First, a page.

Miracle Baby Had Surgery in the Womb to Correct Her Spina Bifida, Now She’s Taking Her First Steps

International   Steven Ertelt   Dec 28, 2015   |   4:01PM    Washington, DC

Some parents make the tragic decision to abort their unborn child when they find out their baby has a disability. But Frankie Lavis’s mother chose to try to save her daughter’s life instead.

The Express reports that Gina Lavis discovered her unborn daughter, Frankie, had spina bifida when she was about 20 weeks pregnant. The congenital disorder causes the bones of the spine to form wrongly and leaves the nerves in the spinal cord exposed and vulnerable to damage, the report states.

Rather than abort, Gina chose to pursue a risky procedure that, if successful, would help Frankie overcome her disability. The British mother was referred to a doctor in Belgium who recommended a new type of surgery to correct her baby’s spine while she was still in the womb.

The report continues:

A seven inch hole was cut into Gina’s abdomen and womb.

The team then patched the hole in Frankie’s back using synthetic materials.

Dr. Ross Welch, a fetal medicine consultant based at Derriford Hospital, Plymouth, who referred Gina for the operation in Belgium, said: “This was a high risk procedure, particularly to the mother as there is a risk of bleeding.

“There is also a risk to the unborn baby which can be born prematurely.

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“But having a success like this is one of the reasons why I do the job.”

The three-hour surgery, the first of its type on a baby in the UK, was a success. Frankie is 14 months old now and learning to walk, according to the report.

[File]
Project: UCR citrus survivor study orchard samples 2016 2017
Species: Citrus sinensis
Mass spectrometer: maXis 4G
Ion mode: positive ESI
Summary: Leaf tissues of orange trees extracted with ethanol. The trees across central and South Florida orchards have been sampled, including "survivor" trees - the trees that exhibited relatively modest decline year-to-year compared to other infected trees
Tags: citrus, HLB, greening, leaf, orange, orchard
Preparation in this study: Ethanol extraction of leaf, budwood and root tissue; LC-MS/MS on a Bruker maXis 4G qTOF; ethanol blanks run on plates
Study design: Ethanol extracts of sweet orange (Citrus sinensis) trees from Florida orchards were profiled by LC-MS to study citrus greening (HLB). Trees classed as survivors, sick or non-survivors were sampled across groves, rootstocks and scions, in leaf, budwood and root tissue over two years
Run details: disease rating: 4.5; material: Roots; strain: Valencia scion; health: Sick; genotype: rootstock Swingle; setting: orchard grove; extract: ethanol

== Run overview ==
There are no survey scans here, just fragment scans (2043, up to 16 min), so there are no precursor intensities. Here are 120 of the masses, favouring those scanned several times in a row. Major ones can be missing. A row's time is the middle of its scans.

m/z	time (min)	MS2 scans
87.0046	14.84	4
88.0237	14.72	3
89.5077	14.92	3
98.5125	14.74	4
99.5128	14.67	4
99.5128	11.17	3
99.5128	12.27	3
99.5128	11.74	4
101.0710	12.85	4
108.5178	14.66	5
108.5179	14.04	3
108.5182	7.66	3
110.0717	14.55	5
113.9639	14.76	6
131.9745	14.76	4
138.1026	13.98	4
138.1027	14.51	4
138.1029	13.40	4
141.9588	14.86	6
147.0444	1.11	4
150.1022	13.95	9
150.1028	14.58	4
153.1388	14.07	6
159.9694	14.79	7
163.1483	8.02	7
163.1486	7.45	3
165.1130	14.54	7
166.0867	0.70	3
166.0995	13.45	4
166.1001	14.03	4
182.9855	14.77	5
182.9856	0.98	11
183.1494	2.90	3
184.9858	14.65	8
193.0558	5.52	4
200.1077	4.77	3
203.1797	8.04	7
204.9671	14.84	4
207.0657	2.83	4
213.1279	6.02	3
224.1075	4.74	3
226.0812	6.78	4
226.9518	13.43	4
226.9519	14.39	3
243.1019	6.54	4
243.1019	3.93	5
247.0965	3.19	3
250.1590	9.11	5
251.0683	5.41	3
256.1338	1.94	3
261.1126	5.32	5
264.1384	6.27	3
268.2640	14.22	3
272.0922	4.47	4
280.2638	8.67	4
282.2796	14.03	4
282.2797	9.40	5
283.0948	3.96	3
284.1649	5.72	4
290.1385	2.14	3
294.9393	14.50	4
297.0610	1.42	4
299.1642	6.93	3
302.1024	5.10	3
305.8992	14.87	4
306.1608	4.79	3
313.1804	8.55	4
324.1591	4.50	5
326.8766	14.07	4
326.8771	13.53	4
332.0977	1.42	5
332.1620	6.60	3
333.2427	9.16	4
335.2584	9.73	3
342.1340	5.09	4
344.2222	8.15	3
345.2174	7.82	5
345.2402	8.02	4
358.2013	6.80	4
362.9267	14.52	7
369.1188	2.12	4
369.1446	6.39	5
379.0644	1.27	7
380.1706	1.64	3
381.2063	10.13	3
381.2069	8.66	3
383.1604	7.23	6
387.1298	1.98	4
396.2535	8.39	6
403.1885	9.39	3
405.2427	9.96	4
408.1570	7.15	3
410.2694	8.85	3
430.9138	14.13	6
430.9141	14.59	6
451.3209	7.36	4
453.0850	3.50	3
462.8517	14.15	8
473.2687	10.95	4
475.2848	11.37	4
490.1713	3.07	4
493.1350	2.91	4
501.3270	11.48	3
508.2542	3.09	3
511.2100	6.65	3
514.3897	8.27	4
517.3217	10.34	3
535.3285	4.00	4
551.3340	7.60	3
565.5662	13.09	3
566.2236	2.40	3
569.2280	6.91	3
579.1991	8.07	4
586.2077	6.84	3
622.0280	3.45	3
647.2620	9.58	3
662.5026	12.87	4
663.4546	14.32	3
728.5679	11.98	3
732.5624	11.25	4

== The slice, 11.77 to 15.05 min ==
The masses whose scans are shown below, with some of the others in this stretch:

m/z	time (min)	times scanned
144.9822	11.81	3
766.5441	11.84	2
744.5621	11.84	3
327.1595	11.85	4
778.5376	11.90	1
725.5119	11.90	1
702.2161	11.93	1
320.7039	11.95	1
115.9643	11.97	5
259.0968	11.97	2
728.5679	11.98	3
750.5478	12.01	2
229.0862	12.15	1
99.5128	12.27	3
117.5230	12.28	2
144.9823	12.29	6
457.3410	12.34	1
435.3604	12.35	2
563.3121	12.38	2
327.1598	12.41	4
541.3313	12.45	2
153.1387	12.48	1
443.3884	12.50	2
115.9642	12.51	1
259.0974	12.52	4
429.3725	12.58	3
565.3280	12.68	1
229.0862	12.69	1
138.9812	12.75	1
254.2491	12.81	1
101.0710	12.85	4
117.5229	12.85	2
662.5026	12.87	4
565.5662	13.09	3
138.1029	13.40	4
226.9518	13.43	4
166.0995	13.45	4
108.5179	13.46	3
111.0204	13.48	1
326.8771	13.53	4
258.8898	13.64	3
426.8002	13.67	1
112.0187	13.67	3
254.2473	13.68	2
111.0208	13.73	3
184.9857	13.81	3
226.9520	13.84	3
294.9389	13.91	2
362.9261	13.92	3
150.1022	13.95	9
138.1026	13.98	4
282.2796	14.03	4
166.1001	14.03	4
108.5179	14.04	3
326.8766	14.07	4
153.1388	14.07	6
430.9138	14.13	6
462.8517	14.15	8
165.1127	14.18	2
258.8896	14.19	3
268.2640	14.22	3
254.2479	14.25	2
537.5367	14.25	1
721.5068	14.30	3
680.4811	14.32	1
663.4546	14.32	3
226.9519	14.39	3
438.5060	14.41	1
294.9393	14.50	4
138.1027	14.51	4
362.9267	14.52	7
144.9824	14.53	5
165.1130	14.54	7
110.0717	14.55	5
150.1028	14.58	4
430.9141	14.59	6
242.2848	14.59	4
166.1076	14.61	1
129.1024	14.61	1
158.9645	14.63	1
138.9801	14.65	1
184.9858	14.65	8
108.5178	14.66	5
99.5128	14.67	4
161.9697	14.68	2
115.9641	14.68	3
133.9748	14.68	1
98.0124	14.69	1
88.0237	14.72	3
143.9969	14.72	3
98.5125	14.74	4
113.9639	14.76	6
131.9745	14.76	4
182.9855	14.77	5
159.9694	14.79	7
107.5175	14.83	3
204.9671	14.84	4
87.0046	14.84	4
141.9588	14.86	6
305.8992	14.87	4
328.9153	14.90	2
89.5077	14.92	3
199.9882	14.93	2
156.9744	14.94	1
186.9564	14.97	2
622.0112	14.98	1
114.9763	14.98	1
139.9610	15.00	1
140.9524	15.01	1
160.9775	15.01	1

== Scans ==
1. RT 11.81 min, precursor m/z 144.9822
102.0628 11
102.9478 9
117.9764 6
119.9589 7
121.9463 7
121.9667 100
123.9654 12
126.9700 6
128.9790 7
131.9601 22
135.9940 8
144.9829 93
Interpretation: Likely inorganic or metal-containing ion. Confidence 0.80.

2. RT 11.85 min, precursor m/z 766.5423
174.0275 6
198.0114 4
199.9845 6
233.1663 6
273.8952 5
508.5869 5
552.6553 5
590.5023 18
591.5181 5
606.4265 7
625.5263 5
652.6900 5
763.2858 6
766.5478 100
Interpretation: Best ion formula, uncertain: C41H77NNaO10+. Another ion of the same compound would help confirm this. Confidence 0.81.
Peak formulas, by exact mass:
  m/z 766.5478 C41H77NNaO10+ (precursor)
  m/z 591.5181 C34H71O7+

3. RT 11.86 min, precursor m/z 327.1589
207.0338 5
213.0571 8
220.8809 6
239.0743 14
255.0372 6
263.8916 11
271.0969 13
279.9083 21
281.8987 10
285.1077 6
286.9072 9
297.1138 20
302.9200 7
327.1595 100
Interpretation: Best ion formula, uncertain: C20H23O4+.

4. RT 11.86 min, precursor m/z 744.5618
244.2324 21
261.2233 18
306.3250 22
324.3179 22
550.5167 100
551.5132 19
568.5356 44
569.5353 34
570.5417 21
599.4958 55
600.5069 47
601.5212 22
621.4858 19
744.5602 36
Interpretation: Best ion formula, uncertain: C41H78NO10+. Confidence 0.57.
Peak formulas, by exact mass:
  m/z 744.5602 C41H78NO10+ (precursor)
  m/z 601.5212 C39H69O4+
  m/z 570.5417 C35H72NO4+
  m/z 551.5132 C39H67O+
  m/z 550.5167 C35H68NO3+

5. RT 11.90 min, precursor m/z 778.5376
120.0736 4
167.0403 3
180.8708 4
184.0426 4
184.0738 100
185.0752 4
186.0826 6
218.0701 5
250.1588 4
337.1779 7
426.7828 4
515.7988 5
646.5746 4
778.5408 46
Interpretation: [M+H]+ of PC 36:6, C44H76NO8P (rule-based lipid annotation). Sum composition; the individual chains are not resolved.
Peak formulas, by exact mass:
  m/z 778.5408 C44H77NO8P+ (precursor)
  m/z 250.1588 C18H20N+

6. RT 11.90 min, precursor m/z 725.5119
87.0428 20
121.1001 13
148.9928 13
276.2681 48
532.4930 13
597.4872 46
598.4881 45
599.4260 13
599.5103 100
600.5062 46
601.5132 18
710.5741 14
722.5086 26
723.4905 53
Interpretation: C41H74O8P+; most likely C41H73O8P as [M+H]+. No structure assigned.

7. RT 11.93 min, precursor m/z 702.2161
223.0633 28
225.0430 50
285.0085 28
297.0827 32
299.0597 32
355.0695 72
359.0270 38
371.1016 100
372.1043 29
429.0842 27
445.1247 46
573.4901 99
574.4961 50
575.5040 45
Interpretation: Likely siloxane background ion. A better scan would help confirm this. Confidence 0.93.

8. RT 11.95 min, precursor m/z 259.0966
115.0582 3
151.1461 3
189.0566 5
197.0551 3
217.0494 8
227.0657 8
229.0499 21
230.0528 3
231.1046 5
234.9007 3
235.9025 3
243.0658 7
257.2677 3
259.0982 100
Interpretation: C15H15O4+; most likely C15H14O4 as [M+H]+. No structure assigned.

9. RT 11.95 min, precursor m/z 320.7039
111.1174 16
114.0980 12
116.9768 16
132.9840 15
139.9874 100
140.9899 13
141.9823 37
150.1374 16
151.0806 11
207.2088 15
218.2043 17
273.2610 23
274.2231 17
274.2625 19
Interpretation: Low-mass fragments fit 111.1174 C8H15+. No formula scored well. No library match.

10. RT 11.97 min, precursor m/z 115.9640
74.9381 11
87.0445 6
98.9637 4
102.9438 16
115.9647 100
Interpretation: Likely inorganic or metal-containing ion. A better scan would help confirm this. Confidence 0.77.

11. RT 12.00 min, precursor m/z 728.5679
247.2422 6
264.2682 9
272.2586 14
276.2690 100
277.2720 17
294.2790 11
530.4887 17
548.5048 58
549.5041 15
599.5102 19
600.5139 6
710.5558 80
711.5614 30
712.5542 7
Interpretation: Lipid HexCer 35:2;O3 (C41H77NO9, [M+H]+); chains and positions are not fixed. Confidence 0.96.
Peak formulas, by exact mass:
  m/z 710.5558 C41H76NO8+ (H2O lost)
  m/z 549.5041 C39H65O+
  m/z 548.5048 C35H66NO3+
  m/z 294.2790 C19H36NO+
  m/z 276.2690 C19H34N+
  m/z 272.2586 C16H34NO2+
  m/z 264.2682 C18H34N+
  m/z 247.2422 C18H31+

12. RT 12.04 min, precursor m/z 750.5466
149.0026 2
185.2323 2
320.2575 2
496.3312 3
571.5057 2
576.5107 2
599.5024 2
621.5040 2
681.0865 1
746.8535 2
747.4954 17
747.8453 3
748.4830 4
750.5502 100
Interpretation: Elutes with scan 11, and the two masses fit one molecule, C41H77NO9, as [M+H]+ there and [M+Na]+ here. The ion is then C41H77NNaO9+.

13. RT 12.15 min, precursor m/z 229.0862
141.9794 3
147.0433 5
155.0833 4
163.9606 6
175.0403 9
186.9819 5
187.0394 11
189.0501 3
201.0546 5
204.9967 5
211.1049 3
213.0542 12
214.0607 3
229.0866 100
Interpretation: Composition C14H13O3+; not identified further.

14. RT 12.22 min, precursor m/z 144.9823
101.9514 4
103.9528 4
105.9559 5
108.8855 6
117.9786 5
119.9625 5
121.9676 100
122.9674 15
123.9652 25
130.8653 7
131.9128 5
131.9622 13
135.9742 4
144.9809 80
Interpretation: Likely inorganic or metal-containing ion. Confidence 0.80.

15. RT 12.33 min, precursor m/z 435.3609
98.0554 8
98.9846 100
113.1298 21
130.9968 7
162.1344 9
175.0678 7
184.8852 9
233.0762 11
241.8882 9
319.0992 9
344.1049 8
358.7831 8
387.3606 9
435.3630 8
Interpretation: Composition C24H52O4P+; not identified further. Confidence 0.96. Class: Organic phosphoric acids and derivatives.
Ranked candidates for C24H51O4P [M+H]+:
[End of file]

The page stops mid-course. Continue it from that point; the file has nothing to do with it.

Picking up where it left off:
“It’s a miracle,” Gina Lavis said. “She is showing the first signs of walking and has none of the crippling paralysis that affects many spina bifida babies. This wonderful operation looks to have changed everything for Frankie.”

A Michigan family experienced a similar success after a doctors performed surgery to correct their unborn son’s myelomeningocele spine bifida last year. Baby Carter Hilton also is doing better than expected.

In the U.S., 13 hospitals perform the new fetal surgery to help unborn babies diagnosed with spina bifida. In 2003, the National Institute of Health’s Management of Myelomeningocele Study (MOMS) found that closing the spinal defect in utero reduced the need for shunts after birth and boosted the child’s chances of walking independently. Doctors are also hopeful that the procedure reduces the odds of learning disabilities as well.

Tragically, 68% of unborn children who are diagnosed with spina bifida in utero die from abortion. However, stories like Frankie’s and Carter’s bring hope that more babies like them will be given a chance at life.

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